The North Tahoe region’s housing crisis has come to define this area almost as much as the white winter slopes that draw millions to play — and thousands to live in this community each year.Everyone from local jurisdictions to nonprofits to businesses has weighed in on the housing debate over the years, and in a resort economy one of the biggest challenges has been the effort to provide adequate workforce housing for both year-round residents and seasonal workers. Our local resorts support the economy by employing the majority of our workforce, and all those employees need affordable housing options. So what exactly are our local resorts doing to help with housing solutions?

For Gregg Dallas, president and CEO of Sugar Bowl, a focus on housing for his staff is not just about sustaining the employment levels necessary to run a large and profitable resort; it’s about community.

“I think if you’re a business, ski resort or not, in the local area, this issue is top of mind,” Dallas told Moonshine Ink. “And everybody has to question, what are you doing as a business to resolve this issue? Really the endgame is that we all want a vibrant, thriving, local community. Housing and our workforce are a critical part of that. Everybody should be engaged.”


The Nuts and Bolts of Employee Housing in North Tahoe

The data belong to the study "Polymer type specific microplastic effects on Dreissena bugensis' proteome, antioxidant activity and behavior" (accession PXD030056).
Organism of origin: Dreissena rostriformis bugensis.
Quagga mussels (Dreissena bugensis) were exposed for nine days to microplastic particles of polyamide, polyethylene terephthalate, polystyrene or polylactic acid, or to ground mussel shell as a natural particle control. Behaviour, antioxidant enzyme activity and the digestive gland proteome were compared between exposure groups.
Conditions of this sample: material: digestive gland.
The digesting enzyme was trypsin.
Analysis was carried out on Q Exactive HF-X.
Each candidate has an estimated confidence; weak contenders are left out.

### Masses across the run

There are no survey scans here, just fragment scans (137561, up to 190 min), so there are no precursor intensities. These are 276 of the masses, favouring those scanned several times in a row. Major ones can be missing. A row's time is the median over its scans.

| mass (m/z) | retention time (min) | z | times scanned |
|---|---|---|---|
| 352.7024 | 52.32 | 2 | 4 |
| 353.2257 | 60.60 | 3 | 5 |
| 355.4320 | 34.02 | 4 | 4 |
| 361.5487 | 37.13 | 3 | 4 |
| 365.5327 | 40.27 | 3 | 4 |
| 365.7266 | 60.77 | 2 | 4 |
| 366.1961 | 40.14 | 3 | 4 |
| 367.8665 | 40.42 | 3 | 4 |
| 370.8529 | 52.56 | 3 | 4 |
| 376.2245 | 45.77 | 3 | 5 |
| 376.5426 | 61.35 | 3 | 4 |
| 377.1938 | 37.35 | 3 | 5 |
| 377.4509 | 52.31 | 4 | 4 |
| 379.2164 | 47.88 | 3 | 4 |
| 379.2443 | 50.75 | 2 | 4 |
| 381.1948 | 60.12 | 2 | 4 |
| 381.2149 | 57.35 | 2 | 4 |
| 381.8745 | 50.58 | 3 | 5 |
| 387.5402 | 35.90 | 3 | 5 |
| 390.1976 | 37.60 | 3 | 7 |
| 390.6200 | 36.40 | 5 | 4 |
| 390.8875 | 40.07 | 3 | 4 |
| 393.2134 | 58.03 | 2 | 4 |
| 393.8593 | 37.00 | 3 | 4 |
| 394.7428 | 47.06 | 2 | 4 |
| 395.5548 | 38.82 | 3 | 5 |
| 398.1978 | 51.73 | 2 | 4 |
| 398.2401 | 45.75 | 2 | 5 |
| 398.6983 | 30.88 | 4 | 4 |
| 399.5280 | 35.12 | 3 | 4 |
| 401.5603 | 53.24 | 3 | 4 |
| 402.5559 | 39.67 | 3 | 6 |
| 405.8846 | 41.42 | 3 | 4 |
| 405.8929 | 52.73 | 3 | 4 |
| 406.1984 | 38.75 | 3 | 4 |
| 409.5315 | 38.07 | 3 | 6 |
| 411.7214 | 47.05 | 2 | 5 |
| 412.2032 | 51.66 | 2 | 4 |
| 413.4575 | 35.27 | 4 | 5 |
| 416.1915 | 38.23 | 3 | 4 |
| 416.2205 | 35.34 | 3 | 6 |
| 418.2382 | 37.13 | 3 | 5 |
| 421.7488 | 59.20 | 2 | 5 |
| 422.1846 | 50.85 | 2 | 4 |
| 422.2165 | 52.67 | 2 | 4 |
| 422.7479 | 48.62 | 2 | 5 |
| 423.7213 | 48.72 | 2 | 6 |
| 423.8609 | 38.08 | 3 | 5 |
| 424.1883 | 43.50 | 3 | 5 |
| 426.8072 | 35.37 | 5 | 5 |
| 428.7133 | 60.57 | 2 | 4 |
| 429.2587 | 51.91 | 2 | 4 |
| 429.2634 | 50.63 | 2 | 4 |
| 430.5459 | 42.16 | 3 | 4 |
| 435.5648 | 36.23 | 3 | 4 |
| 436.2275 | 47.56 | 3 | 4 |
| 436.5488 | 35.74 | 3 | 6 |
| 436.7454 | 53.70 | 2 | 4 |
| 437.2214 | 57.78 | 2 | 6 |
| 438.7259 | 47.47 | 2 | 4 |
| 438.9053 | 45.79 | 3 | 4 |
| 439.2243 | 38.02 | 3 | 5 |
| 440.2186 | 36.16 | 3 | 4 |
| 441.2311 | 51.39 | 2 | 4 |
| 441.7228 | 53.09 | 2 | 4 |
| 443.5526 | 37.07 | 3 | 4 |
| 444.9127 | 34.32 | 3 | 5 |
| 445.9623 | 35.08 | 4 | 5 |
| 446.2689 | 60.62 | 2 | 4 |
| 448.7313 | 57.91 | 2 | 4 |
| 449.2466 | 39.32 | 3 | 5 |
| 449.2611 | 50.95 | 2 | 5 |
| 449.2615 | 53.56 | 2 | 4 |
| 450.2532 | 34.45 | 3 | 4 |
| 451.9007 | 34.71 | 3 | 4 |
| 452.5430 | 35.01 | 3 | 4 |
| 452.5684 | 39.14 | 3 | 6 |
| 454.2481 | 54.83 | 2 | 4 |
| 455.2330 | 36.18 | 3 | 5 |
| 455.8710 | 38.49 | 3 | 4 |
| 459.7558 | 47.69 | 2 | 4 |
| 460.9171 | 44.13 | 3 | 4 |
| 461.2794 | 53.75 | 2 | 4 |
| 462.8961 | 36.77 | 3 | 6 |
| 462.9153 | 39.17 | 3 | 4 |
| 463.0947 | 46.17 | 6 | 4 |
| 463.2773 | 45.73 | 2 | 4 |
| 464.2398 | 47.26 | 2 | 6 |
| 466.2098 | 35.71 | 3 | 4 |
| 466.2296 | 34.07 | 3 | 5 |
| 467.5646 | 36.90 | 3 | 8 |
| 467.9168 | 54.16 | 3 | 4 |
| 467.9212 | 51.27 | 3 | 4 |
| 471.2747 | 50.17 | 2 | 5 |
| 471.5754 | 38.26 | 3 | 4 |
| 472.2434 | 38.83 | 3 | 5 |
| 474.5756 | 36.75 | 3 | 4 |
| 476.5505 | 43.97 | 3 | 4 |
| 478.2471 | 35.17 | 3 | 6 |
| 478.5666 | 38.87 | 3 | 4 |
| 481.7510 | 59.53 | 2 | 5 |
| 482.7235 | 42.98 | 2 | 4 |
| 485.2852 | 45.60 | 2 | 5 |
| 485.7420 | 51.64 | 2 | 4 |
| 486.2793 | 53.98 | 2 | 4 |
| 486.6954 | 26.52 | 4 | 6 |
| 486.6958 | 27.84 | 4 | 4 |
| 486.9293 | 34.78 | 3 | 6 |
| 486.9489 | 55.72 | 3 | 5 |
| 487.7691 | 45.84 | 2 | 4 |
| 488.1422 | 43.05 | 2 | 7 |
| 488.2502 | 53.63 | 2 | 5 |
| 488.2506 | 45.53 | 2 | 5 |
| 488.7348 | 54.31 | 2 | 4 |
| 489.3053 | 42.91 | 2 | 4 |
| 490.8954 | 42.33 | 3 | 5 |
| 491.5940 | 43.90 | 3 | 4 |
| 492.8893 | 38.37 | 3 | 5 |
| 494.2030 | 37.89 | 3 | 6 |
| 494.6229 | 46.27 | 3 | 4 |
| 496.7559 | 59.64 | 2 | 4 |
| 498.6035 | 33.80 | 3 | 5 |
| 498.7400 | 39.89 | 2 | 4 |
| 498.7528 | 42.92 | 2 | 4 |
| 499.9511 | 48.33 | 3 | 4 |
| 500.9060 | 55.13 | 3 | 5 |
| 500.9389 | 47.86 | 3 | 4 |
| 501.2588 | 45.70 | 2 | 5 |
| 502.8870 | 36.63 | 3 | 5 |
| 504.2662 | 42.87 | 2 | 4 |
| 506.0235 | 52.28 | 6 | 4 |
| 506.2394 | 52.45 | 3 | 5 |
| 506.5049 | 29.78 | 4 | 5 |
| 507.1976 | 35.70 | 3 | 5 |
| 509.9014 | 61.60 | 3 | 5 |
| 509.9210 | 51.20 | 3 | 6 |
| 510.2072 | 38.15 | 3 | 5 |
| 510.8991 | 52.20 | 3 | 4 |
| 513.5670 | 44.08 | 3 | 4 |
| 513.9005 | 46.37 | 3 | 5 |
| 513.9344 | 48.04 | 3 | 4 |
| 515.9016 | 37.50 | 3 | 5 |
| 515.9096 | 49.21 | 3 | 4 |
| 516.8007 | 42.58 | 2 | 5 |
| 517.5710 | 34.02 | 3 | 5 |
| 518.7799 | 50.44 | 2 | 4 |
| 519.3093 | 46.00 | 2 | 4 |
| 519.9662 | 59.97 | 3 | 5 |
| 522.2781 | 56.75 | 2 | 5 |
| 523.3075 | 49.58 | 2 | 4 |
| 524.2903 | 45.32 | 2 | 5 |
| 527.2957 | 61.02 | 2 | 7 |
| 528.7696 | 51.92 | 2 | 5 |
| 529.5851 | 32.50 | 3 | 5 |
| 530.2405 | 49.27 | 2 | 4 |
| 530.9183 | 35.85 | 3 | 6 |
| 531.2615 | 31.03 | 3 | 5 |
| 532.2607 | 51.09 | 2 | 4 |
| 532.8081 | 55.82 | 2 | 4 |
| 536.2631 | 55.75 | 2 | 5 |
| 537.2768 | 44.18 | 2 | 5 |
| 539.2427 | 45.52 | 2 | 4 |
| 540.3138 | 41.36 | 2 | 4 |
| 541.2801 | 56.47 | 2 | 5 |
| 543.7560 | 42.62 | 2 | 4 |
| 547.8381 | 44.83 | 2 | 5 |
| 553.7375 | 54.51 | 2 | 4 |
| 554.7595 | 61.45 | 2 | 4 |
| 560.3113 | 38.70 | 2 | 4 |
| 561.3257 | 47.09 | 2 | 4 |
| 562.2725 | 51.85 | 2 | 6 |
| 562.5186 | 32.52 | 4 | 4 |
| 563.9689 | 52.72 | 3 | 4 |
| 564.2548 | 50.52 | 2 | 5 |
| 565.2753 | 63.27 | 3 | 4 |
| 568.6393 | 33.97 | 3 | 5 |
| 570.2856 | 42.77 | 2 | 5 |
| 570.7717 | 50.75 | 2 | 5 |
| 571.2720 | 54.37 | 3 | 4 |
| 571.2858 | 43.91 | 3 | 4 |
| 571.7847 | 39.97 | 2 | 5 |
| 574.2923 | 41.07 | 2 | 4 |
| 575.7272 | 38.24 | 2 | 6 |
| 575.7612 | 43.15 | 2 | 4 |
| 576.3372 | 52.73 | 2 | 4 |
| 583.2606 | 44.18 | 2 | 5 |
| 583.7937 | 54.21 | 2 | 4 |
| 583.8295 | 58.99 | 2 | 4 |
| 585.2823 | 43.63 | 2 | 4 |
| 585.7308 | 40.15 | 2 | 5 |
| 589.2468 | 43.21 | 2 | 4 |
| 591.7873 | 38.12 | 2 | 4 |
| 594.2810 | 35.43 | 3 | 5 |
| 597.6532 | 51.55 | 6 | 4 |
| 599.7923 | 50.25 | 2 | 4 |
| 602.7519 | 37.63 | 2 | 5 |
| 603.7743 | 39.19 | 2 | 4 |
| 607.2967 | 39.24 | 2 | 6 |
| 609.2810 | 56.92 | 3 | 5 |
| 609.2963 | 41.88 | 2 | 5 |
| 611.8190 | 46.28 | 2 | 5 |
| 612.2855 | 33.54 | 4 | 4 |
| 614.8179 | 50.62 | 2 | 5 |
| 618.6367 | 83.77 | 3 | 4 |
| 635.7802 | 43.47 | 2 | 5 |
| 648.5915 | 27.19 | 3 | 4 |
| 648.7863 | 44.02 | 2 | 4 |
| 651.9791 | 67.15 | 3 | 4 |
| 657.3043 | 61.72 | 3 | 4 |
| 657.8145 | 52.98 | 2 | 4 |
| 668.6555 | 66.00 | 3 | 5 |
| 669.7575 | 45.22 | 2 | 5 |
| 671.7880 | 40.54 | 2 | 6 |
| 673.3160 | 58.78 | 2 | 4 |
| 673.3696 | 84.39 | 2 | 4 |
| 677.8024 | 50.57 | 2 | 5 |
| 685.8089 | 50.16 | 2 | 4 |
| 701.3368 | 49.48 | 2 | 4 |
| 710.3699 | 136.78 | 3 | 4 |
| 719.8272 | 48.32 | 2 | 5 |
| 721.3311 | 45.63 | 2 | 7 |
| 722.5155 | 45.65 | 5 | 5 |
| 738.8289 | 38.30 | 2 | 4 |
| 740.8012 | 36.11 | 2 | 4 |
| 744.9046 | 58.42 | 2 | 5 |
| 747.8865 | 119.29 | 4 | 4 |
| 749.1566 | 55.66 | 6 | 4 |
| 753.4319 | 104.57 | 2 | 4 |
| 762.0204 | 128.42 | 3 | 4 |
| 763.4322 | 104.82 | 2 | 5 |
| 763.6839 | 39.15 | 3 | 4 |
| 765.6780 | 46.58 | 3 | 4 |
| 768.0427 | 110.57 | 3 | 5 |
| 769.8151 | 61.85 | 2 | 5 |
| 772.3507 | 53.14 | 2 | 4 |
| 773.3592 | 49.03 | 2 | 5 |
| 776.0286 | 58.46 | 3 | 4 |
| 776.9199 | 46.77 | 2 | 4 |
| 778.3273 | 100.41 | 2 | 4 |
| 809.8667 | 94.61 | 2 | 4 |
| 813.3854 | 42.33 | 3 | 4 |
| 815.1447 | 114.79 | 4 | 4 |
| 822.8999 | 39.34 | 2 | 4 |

Sugar Bowl, Northstar, Squaw Valley Alpine Meadows, and Tahoe Donner are among the 29 Mountain Housing Council partners that have been working to bring more housing to the region since 2017. That role has primarily consisted of general support of housing initiatives, but has also led to some more tangible steps toward solving the housing crisis faced by their employees.

Most resorts offer housing resources of some kind to their employees. Northstar offers the Candlestick Housing Campus; Squaw has limited employee apartments as well as a
“residential rewards” program that incentivizes owners of property near the resort to rent to their employees through master leasing, allowing employees to sublet homes in Olympic
Valley. Tahoe Donner also sets up master leases with homeowners who trust the HOA to maintain the integrity of their properties. Tahoe Donner offers these employee sublets first to employees on a J1 visa (which allows for international work or study exchange and is frequently used by resort employees) before housing noninternational workers.

The most direct solution resorts can utilize is housing their employees themselves, and as one of the larger independent resorts in the area, Sugar Bowl currently houses about 180
employees. Boreal operates a 150-person bed base in shared dormitory-style accommodations and also partnered with a campground in Cisco Grove to provide their employees with discounted rates for RV sites and a move-in special on their tiny homes.